The Porsche 935 was introduced in 1976, as the factory racing version of the Porsche 911 turbo prepared for FIA-Group 5 rules. It was an evolution of the Porsche Carrera RSR 2.1 turbo prototype which had scored 2nd overall in the 1974 24 Hours of Le Mans.
Beginning with the 1977 season, Porsche offered the 935 to customers which entered the car in the World Championship for Makes, in the IMSA GT championship and in the German Deutsche Rennsport Meisterschaft (DRM). The 935 went on to win the 1979 24 Hours of Le Mans overall, and other major endurance races, including Sebring, Daytona, and the 1000 km Nürburgring. Of the 370 races it was entered, it won 123.
Usually, no other make could challenge the Porsche 935, as due to the availability of customer models, each race at the time typically featured at least five 935s. Racing became entertaining for the crowd at the expense of the diversity of makes. The large turbocharger was controlled by mechanical fuel injection which caused turbo lag followed shortly by a fireball spitting from the exhaust and an enormous amount of power (up to 800hp). The dominance of the 935 was ended by the FIA rules changes coming in effect in 1982, when the six numbered groups were replaced by only three groups, A, B and C.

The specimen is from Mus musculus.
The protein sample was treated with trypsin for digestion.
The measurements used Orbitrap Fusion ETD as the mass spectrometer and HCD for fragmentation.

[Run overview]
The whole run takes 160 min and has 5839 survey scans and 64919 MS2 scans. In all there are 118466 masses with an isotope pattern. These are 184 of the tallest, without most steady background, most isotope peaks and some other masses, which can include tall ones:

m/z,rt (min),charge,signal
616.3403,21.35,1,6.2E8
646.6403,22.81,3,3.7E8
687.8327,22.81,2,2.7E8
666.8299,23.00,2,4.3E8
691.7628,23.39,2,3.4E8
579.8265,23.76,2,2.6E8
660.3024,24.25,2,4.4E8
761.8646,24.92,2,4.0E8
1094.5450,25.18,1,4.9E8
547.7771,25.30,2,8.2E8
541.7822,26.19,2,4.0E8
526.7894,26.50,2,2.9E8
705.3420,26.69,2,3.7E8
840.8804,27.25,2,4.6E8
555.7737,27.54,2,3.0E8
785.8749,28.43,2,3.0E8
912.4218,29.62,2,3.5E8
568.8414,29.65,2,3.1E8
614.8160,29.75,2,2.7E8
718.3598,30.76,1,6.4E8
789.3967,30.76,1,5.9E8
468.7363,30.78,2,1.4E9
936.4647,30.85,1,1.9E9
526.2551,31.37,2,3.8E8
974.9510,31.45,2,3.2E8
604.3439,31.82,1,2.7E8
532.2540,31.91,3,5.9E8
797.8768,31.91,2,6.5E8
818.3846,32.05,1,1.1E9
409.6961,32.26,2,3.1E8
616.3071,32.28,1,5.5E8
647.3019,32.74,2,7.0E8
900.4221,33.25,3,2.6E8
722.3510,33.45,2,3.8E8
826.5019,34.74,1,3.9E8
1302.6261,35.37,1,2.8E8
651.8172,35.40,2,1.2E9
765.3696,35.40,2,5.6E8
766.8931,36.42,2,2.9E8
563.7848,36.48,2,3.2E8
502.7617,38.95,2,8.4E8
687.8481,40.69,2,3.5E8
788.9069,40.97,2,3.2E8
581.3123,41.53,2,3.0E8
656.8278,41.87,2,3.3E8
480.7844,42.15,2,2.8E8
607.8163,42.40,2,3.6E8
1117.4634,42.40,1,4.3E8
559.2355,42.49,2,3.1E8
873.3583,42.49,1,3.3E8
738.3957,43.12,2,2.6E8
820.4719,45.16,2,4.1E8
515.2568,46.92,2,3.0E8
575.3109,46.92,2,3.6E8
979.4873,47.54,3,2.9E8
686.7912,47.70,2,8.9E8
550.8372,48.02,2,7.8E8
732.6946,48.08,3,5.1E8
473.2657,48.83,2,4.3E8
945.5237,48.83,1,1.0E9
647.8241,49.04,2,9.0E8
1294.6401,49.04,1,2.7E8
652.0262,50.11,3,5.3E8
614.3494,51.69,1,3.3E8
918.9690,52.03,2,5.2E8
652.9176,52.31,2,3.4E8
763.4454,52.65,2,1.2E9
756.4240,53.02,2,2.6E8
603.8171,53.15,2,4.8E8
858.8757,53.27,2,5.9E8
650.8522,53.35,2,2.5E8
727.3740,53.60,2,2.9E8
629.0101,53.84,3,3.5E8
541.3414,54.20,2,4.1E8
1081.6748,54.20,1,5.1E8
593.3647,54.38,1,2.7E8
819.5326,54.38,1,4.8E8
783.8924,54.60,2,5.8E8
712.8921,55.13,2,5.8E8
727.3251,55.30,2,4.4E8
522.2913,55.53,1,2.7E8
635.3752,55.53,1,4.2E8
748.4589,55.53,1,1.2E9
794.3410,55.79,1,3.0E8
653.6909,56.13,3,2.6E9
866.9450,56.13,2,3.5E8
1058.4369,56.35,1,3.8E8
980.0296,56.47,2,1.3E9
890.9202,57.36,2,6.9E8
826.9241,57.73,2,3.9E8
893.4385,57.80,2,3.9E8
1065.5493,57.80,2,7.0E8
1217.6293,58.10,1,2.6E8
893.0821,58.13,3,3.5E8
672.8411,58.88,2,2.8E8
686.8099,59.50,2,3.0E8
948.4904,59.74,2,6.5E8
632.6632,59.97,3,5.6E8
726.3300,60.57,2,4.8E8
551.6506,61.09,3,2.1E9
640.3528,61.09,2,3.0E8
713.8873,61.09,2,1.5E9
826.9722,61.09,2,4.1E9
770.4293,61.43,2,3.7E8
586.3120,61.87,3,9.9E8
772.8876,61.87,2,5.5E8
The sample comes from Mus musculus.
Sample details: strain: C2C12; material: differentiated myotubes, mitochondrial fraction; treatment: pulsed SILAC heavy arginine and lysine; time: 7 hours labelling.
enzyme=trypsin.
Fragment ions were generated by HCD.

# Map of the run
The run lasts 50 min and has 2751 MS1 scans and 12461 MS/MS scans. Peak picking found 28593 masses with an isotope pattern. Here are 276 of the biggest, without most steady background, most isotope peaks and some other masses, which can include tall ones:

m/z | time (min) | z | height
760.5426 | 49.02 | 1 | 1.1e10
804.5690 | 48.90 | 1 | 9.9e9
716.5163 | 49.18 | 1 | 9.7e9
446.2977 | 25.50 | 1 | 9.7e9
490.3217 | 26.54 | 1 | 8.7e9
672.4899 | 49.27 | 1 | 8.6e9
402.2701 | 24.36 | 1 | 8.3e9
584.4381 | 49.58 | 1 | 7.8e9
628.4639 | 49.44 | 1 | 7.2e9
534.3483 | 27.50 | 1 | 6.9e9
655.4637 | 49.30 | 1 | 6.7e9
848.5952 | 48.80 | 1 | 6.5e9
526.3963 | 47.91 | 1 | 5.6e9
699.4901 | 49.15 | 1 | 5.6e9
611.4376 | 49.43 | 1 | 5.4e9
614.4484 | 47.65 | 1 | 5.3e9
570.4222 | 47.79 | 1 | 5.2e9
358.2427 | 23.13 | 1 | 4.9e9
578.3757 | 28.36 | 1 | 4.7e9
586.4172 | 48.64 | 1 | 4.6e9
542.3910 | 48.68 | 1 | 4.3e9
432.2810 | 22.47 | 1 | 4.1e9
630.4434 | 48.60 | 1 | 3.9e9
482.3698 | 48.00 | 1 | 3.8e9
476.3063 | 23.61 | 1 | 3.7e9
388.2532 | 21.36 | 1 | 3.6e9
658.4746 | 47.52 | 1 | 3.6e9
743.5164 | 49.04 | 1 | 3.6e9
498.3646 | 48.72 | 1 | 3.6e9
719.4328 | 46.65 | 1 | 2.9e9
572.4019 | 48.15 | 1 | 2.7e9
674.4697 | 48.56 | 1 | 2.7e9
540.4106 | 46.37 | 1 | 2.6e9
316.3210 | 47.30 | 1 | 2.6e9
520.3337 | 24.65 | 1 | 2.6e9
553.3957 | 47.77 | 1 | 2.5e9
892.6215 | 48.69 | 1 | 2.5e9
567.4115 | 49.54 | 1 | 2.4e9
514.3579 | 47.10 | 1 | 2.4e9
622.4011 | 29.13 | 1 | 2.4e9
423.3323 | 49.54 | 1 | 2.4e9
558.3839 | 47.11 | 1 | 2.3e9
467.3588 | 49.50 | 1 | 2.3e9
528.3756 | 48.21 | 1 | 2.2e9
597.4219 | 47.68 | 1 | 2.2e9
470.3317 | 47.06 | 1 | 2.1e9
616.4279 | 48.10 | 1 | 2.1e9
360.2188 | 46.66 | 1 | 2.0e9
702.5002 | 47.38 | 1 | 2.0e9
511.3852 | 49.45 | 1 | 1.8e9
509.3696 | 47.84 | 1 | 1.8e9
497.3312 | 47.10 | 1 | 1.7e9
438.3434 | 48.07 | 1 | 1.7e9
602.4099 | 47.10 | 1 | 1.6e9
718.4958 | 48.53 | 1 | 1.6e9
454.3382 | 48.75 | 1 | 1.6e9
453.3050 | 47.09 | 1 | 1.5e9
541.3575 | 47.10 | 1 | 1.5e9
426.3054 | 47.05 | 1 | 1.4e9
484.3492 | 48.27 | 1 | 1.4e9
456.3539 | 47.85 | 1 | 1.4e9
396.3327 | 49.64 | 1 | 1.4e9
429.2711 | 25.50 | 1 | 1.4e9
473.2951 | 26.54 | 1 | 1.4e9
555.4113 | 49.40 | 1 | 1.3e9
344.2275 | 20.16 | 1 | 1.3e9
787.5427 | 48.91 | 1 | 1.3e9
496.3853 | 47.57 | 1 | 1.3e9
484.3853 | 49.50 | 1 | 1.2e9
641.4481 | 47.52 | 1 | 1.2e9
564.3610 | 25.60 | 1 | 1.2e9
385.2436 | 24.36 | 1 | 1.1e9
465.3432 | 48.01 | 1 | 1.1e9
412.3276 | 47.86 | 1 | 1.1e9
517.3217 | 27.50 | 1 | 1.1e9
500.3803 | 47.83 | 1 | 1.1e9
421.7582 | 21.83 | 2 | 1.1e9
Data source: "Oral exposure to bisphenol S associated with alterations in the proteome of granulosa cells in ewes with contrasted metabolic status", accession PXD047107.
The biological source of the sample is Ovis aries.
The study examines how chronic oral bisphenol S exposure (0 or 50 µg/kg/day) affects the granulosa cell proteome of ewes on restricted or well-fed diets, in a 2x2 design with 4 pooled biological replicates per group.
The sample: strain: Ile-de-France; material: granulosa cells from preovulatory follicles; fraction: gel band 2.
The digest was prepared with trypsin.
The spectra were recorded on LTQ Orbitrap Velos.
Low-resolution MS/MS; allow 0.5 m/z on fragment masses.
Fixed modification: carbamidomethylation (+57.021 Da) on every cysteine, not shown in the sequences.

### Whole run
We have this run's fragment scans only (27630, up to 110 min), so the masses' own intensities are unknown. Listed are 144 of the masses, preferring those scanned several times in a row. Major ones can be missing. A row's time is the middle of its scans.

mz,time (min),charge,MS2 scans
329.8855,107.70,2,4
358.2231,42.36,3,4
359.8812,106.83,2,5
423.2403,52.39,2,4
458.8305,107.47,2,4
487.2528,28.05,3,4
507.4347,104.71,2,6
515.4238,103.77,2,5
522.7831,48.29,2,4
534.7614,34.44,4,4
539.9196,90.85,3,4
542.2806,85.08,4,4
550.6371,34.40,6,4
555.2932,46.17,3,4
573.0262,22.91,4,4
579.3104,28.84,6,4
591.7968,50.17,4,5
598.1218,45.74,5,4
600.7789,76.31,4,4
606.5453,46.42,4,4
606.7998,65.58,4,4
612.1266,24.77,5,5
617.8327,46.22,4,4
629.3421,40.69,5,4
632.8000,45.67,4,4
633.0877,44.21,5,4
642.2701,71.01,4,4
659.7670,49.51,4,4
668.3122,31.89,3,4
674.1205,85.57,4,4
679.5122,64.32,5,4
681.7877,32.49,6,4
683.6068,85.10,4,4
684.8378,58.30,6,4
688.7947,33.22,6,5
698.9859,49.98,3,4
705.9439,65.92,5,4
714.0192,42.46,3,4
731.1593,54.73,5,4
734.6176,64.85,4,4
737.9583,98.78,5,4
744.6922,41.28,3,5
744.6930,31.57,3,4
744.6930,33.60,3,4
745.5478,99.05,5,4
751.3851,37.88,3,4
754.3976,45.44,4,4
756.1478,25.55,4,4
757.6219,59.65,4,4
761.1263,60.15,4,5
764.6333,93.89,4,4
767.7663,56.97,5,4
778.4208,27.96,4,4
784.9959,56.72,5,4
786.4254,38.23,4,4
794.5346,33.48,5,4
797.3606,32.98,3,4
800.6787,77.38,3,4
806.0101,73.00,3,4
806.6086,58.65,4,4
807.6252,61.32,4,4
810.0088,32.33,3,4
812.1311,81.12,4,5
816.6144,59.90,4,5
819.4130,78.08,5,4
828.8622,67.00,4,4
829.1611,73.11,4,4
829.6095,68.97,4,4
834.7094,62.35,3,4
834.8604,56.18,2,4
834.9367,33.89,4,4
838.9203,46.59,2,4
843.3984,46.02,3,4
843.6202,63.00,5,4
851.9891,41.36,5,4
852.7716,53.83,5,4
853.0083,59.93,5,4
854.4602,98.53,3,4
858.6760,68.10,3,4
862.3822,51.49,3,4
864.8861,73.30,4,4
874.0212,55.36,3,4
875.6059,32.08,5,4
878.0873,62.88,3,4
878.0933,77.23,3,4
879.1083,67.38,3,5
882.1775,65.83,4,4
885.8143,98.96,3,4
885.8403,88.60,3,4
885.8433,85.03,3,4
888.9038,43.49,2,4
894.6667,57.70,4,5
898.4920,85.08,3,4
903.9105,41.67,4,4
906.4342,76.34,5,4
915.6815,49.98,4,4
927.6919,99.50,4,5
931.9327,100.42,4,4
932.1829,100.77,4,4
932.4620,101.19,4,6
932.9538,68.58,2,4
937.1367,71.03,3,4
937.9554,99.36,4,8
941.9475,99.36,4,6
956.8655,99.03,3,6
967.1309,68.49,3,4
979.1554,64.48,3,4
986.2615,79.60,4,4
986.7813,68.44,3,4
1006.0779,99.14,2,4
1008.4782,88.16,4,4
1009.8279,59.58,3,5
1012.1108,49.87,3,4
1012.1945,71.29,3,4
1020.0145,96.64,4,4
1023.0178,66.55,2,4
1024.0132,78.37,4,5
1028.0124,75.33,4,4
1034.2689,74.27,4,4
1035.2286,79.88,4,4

For 1976, endurance racing had two World Championships: the 1976 FIA World Championship for Makes for Gr. 5 Special Production Cars, and the 1976 World Sportscar Championship season for Group 6 prototypes up to 3.0L. Accordingly, the 935 and the new Porsche 936 were the two-pronged Porsche effort for 1976. Each championship had 7 races, with only Dijon hosting both at the same weekend, while on two other weekends, the races were even run in different countries, which forced Porsche to divide its resources. Jacky Ickx and Jochen Mass were the main drivers, if F1 schedule permitted. Rolf Stommelen, who was recovering from his bad crash in the 1975 Spanish GP, was the backup, along with Manfred Schurti.